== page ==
The storyteller has shoes that are very specific sort of worn.
They have little grey patches in strange places. On the edges and flat parts. They aren’t the parts that touch the world usually. They are the parts where artists are taught to shade in to show shadow. I try to imagine how the world touched him to make those marks — they are so uniform, so perfect. They’re not the kind of marks that come from a scratch or a slip or any of the other pieces of individual crookedness that we show every day in the way we walk, sit, stand, or turn around.
These shoes are the sort you stumble across in a second-hand store. The sort of shoes that have only been worn once, or never at all. You pick them up and think “these could just work, I might just be able to wear them”. Then put them back in the bin and walk on.
I imagine the shadows might come from neglect — from being rubbed back and forth against other shoes in various bins and displays. Rinse repeat rinse repeat.
That could be them. His shoes could be salvaged from a vintage shop or a second hand bargain bin somewhere.
Or they could be worn like this from nothing. They could be chapped from walks from public transport or cars to a desk. Then they sit wet and patient, scratch the back of a calf. Stroll to the toilet. Stroll to get coffee.
A few years ago I bought a bracelet that tracked my steps. Told me how many I took every day. At first it was 10,000 a day, 15,000 a day.
During this time depression found me. I walked less, went out less, lived less in general. One day I looked up and my bracelet told me I had taken less than 500 steps that day.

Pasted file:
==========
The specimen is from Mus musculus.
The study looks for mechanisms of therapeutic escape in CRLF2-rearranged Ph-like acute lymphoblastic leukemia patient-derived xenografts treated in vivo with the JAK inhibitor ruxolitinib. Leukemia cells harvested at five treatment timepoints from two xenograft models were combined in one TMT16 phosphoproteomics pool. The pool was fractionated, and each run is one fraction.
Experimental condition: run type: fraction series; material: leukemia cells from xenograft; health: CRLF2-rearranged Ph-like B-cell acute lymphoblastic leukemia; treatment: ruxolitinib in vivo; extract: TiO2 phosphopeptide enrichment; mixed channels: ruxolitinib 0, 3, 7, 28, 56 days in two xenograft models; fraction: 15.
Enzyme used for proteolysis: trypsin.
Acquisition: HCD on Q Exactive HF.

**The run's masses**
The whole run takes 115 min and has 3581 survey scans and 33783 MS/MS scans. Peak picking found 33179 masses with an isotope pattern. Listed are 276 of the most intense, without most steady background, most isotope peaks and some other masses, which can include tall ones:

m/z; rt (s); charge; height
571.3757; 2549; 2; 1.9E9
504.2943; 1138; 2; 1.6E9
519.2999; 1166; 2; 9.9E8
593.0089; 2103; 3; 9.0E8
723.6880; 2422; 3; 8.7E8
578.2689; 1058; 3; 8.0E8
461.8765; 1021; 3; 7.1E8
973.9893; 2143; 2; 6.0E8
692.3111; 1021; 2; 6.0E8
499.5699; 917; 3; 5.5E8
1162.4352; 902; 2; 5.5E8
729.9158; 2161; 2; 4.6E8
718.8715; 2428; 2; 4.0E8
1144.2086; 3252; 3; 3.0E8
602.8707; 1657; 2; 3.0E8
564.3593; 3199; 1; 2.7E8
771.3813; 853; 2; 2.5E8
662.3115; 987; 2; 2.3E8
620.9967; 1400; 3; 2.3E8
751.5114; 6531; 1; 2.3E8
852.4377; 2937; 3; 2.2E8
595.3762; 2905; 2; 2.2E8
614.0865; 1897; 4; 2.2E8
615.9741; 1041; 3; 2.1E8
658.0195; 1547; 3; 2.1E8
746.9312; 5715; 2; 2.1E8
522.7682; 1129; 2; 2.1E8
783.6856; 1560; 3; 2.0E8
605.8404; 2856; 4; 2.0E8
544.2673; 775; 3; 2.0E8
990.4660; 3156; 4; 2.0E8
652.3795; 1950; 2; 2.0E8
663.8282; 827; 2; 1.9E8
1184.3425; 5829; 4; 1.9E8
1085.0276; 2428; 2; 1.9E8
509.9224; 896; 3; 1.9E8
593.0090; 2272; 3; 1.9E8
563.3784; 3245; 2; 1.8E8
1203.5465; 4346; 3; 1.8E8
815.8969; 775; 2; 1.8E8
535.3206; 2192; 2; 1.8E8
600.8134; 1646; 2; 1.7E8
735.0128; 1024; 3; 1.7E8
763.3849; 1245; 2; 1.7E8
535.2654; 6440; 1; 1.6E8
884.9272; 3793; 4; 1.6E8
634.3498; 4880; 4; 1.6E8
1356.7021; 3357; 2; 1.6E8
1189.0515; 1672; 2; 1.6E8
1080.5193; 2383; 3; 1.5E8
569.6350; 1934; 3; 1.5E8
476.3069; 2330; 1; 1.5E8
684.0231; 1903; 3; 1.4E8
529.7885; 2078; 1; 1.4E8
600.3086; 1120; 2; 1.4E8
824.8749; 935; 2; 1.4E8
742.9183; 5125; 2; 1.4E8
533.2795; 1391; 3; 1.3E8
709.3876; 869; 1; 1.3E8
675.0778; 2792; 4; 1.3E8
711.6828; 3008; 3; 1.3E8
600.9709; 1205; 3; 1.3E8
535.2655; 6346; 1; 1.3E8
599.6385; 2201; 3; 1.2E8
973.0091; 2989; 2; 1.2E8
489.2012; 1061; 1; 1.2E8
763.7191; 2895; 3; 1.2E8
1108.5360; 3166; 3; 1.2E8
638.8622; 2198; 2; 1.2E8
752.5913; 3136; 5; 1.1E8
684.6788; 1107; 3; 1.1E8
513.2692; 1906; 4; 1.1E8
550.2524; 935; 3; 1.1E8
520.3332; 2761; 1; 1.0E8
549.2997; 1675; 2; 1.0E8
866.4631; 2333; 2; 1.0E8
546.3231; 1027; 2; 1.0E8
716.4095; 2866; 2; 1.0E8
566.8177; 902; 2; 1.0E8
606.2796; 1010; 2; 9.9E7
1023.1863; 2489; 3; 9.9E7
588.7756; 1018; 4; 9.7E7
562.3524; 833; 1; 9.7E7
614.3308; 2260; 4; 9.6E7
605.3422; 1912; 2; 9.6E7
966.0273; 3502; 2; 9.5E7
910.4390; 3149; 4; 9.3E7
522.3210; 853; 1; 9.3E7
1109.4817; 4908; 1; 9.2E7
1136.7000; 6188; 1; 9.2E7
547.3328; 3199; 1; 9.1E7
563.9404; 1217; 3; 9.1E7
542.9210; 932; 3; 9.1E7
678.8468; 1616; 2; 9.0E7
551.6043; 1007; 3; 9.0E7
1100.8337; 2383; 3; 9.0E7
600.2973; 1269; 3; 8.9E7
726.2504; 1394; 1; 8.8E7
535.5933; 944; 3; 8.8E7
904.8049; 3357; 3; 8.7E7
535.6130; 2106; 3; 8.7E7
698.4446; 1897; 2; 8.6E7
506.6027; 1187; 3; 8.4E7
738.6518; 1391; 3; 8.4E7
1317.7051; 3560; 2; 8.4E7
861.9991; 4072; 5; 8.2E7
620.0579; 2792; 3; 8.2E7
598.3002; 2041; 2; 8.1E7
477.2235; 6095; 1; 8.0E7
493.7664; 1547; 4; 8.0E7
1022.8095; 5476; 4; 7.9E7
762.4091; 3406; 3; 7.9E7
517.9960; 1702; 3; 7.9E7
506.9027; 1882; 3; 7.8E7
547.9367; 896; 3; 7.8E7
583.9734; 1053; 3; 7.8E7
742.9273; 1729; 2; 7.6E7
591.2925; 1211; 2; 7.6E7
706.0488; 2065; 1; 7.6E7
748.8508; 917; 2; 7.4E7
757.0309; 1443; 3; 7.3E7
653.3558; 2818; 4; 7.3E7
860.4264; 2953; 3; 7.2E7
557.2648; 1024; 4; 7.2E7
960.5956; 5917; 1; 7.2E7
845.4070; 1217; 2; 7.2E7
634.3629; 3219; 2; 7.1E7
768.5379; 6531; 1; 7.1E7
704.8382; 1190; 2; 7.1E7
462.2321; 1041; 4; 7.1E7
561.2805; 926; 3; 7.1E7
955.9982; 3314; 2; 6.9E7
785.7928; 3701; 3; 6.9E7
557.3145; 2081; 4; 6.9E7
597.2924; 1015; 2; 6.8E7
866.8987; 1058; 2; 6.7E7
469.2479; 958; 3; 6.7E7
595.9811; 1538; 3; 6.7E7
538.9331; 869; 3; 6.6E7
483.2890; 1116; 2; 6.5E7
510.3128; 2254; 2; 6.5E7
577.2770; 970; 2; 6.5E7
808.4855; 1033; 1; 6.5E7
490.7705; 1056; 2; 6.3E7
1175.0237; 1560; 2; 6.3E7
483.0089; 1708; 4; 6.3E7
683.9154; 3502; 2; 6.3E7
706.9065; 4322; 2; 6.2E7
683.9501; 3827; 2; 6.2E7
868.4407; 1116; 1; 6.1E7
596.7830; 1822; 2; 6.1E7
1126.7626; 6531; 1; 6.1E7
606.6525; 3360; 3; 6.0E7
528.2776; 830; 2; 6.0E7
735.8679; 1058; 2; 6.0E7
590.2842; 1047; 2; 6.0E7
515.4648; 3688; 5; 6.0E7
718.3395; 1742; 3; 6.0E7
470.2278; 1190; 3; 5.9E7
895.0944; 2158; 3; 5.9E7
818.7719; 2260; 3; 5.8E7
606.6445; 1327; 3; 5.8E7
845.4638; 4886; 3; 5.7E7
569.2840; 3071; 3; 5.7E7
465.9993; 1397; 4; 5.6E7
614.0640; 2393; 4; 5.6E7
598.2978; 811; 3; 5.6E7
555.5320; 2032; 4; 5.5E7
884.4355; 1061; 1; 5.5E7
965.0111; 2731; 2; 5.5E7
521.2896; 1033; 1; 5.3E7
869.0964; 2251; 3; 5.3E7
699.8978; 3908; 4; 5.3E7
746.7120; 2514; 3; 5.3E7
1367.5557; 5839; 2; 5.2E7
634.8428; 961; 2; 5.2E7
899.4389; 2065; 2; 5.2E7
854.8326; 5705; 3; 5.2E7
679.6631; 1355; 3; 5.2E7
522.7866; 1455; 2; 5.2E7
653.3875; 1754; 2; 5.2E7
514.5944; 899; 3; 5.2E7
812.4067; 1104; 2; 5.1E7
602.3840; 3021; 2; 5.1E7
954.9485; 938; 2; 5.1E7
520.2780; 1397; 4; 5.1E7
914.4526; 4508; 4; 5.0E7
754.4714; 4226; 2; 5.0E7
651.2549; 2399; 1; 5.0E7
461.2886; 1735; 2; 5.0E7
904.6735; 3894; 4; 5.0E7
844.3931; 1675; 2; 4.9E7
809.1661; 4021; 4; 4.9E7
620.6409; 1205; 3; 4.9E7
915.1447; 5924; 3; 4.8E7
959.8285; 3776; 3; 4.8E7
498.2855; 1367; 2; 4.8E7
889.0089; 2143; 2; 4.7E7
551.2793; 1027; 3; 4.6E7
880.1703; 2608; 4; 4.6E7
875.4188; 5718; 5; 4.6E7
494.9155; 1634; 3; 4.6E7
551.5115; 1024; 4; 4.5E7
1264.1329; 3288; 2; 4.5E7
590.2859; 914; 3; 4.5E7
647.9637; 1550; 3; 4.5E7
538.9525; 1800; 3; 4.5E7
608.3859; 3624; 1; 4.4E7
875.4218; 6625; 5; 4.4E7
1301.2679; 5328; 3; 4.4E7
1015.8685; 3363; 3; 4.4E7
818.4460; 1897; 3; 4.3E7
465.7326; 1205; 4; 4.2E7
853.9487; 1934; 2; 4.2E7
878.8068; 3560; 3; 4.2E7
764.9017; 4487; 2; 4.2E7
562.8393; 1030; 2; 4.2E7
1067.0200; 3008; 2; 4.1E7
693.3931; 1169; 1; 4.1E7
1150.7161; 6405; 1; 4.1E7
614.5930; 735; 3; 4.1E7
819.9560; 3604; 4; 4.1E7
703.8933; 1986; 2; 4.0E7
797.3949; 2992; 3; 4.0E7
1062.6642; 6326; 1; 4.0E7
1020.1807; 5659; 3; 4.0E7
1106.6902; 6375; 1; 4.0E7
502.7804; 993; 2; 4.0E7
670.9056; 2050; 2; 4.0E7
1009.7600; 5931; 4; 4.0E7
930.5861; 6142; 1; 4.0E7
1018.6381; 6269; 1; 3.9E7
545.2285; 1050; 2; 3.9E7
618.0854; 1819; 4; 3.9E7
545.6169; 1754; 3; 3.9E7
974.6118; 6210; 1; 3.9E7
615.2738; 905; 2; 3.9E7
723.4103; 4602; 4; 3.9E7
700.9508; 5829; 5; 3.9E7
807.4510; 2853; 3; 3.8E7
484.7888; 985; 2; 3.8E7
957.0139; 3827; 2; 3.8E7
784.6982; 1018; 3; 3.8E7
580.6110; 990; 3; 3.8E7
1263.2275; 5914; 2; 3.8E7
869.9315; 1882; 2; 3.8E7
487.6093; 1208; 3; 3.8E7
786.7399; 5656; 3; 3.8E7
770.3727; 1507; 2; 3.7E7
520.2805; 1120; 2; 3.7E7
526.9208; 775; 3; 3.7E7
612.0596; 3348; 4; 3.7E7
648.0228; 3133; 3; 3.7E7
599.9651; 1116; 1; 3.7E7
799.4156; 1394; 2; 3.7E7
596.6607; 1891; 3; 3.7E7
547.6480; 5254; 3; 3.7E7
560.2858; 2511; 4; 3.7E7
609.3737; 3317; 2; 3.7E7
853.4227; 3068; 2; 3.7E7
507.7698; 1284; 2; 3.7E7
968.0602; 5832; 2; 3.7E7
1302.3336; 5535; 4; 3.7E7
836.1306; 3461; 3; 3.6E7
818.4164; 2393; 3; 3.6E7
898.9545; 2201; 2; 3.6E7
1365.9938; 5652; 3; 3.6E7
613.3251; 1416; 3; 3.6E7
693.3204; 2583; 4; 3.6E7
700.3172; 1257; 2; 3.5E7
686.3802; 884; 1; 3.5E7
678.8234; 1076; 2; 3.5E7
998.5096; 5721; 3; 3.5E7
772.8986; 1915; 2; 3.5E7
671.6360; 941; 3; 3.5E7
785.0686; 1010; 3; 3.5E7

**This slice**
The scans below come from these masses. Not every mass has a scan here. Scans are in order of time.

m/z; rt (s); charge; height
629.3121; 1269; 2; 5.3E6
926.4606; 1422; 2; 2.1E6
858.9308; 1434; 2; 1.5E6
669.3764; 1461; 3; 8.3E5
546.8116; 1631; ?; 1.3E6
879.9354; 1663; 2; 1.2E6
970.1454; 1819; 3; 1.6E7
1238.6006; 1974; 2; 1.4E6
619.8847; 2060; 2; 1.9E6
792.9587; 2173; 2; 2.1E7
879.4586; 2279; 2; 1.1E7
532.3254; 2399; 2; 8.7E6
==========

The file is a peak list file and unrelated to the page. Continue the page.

That might be the way his shoes are worn as well. They could be the sign of quiet feet walking careful steps, but not too many. The heels are as proud and square as the day they were made.
This could be it as well. There is nothing else about him that shows the daily violence that might inflict a different kind of wear and tear.
I look at my shoes.
Black boots covered in scuff marks and mistreatment. There is a piece of a leaf stuck in one of the cracks that lacerate both toes. I am not active, but I move through this world violently. I always have.
His do not have that. The rest of him is soft and well cared for as well. His body is curved in places, his nails are even, from here I see no callouses.
But he holds himself like a troubadour or the ringmaster of a circus. His soft fists sit on his hips, he swirls a pretend sword about his head. His beard is wild and unkept in places like the mane of a scraggly lion.
But scraggly lions are still lions. Tonight he is a lion and he holds us in awe as he speaks in roars, huffs, and slow rumbling laughs.
He draws the tension. We feel the stories he has brought to us lovingly.
He is fierce, they are fierce, he is soft and gentle, they lull us.
By the end of his story about stories little fragments are tumbling out and we are laughing.
He is a canny and tricky lion. He is as smart as the woman from the story, as fearful and ferocious as her husband, as old and magnificent as the living mountain and as mysterious as the fey.
Above those worn shoes he creates a world and invites us in.
Laughing we go following this lion in worn and quiet shoes.